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Internet

U.K. police clarify technology use

By Wendy McAuliffe LONDON--The National Crime Squad (NCS) has retracted its statement that it "imaged" the servers of Demon Internet, saying it only had access to the traffic logs of the Internet service provider. Demon had been praised for its cooperation with an investigation that led police forces to execute search warrants on houses throughout the United Kingdom on Wednesday. The police seized thousands of files containing images of children being abused. The NCS said the 10,000 IP addresses gathered through the investigation were obtained legally and that the ISP only provided it with publicly available information from newsgroup headers. "'Imaged' was a phrase that I was given, which was the wrong phrase," said an NCS press officer. "We had access to the servers, but we didn't access any logs." Staff writer Wendy McAuliffe reported from London.

By Wendy McAuliffe

LONDON--The National Crime Squad (NCS) has retracted its statement that it "imaged" the servers of Demon Internet, saying it only had access to the traffic logs of the Internet service provider. Demon had been praised for its cooperation with an investigation that led police forces to execute search warrants on houses throughout the United Kingdom on Wednesday. The police seized thousands of files containing images of children being abused.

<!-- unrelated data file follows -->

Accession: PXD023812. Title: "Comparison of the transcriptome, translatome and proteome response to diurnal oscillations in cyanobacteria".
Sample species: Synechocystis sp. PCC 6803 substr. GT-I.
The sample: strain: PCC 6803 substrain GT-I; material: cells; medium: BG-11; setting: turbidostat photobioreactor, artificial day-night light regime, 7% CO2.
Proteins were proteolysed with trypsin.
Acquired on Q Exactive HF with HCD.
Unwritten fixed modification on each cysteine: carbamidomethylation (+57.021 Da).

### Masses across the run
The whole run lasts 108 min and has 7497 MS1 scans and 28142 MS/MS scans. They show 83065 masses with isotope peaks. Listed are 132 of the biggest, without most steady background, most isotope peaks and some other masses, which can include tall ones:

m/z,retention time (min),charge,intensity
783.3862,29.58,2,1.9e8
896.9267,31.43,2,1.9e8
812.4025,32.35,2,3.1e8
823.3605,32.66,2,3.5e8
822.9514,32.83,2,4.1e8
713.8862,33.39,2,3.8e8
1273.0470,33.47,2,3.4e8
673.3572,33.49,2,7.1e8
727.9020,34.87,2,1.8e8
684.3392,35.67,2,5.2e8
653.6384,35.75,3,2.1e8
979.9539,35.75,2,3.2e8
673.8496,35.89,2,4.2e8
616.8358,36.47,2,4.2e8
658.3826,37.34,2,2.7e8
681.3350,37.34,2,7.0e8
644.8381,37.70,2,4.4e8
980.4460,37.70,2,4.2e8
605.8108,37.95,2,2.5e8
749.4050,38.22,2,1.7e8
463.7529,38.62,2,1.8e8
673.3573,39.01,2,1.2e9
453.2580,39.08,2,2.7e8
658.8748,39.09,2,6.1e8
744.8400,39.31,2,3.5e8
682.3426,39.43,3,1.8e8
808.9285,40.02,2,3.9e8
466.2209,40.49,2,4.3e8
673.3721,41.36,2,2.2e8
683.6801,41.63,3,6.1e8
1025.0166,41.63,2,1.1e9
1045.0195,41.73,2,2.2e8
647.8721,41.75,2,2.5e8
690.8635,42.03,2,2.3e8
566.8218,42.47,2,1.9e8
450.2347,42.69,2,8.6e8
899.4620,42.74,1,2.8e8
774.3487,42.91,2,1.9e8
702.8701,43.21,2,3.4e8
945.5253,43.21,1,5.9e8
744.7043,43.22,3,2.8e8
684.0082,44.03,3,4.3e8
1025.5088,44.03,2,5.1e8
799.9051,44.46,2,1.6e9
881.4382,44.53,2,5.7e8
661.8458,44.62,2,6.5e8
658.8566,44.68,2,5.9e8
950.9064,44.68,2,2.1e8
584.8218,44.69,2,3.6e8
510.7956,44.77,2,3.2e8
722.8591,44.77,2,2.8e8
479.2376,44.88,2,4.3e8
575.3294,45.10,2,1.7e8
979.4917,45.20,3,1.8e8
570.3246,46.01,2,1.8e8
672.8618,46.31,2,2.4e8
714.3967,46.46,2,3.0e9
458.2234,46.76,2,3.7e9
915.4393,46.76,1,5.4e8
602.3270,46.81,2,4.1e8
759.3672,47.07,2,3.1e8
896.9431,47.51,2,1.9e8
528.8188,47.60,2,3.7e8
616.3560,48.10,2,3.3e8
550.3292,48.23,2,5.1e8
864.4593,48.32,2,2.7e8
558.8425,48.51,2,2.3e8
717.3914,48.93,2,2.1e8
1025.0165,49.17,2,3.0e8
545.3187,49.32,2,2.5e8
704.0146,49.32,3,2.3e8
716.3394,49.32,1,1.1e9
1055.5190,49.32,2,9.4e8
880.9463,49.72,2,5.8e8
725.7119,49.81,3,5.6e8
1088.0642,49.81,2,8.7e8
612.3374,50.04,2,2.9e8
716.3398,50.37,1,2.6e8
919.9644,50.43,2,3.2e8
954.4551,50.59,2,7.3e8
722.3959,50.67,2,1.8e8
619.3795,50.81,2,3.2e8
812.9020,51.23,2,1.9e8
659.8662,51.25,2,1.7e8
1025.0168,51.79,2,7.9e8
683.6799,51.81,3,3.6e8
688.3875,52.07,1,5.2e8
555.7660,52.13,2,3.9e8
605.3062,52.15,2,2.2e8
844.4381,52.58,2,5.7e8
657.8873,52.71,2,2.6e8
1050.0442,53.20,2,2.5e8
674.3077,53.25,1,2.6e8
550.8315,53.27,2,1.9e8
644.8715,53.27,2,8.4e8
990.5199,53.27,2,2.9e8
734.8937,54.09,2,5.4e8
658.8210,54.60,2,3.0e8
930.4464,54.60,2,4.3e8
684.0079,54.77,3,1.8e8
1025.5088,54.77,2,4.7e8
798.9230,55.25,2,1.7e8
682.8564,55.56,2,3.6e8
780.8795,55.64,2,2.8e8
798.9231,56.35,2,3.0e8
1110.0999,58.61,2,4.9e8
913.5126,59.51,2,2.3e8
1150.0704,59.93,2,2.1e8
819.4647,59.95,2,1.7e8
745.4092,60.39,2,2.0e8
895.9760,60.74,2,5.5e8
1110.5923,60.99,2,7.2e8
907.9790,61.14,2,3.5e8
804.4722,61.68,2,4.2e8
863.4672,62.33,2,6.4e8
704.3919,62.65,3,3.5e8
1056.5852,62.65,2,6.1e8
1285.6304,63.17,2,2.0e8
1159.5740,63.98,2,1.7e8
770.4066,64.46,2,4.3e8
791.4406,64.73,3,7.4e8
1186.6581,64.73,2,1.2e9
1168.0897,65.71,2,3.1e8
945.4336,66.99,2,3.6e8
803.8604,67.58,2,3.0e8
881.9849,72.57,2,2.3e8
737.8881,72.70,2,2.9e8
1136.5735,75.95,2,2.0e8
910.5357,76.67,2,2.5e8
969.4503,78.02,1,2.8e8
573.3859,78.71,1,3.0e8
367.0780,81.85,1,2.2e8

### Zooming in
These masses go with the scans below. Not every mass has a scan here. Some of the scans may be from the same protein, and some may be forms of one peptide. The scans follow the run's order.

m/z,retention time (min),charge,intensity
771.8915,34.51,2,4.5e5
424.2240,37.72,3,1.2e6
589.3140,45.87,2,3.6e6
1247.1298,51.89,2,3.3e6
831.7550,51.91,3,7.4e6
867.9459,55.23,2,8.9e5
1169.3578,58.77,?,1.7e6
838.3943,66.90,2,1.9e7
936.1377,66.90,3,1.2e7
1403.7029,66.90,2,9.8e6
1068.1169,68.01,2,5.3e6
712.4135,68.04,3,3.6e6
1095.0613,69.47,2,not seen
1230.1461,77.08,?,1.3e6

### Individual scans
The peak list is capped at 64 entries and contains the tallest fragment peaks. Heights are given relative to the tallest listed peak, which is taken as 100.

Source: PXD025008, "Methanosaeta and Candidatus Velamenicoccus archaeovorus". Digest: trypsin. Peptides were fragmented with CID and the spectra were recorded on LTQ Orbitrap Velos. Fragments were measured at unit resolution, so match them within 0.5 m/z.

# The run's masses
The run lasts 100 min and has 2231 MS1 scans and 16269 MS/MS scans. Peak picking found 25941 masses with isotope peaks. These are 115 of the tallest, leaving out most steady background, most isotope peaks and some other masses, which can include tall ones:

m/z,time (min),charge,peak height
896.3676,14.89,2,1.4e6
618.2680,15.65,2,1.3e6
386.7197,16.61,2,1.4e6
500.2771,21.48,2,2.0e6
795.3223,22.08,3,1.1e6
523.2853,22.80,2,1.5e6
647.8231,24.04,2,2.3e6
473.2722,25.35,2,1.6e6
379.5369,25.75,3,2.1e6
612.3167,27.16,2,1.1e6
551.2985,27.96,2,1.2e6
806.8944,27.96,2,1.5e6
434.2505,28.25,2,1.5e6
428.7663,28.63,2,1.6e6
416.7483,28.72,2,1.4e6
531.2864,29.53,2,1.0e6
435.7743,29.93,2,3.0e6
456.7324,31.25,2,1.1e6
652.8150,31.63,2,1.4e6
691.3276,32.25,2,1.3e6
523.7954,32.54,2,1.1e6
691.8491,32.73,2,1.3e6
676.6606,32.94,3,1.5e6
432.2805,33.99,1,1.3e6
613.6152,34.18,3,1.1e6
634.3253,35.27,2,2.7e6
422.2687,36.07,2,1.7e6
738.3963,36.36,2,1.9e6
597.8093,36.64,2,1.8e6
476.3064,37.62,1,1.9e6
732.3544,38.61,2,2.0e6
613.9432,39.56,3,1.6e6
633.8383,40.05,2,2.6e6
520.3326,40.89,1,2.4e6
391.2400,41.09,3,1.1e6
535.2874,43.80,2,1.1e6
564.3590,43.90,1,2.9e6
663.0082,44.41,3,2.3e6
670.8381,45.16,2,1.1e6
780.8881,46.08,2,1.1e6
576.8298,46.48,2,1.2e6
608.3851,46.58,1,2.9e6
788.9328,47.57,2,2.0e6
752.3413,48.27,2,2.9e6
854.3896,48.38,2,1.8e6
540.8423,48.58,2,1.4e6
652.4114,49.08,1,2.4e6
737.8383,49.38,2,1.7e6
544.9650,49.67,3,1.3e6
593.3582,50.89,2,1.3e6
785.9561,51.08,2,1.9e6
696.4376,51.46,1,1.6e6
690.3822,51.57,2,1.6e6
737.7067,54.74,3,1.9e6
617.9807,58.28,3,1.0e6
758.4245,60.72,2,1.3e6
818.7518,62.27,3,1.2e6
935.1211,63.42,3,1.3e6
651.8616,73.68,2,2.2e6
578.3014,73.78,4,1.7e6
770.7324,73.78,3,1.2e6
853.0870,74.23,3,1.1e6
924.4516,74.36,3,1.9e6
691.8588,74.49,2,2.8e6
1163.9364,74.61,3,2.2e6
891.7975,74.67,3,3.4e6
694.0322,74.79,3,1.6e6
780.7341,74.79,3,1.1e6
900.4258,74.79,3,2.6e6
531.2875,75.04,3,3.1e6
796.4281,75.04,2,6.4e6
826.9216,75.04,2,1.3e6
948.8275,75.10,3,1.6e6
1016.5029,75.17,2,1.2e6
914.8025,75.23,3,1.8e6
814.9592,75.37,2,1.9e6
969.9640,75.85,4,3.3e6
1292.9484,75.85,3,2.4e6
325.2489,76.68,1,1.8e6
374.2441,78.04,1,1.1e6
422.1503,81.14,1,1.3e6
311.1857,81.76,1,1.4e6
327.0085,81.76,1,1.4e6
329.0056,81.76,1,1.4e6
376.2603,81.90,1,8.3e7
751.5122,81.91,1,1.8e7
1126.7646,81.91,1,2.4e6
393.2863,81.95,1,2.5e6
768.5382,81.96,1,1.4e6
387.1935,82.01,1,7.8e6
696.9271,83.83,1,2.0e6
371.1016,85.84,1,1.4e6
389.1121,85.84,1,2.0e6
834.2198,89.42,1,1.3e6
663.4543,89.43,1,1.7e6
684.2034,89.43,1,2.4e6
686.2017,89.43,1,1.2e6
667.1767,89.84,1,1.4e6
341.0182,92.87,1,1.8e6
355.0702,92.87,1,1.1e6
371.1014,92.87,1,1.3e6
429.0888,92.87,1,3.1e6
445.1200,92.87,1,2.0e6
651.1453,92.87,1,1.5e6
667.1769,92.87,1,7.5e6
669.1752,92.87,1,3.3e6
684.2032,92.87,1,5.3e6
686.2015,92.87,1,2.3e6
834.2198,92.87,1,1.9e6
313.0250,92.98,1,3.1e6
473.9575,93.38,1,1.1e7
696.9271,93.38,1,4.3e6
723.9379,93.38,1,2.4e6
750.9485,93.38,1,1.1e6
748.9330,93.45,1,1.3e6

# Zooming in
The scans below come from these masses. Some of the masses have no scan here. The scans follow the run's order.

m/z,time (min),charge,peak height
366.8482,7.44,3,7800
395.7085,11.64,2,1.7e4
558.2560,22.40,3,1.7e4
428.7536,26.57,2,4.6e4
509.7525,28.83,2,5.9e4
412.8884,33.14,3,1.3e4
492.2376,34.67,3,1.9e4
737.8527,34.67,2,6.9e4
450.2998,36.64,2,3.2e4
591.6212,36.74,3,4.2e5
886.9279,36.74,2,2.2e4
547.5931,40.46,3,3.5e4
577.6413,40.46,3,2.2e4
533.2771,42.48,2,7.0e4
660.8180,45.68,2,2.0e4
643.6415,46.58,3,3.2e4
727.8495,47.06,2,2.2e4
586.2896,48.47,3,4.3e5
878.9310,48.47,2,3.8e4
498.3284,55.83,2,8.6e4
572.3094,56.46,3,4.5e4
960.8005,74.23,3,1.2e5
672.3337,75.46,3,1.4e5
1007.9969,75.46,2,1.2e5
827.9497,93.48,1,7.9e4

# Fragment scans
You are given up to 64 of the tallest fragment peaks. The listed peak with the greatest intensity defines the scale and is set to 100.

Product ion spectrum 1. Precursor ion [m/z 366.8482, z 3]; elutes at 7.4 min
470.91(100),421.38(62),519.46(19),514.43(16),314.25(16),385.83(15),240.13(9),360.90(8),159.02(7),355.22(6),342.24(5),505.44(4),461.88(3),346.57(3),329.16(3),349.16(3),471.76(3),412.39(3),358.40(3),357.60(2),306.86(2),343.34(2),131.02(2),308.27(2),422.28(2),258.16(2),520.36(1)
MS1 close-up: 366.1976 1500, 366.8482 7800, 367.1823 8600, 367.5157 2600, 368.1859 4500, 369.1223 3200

The NCS said the 10,000 IP addresses gathered through the investigation were obtained legally and that the ISP only provided it with publicly available information from newsgroup headers. "'Imaged' was a phrase that I was given, which was the wrong phrase," said an NCS press officer. "We had access to the servers, but we didn't access any logs."

Staff writer Wendy McAuliffe reported from London.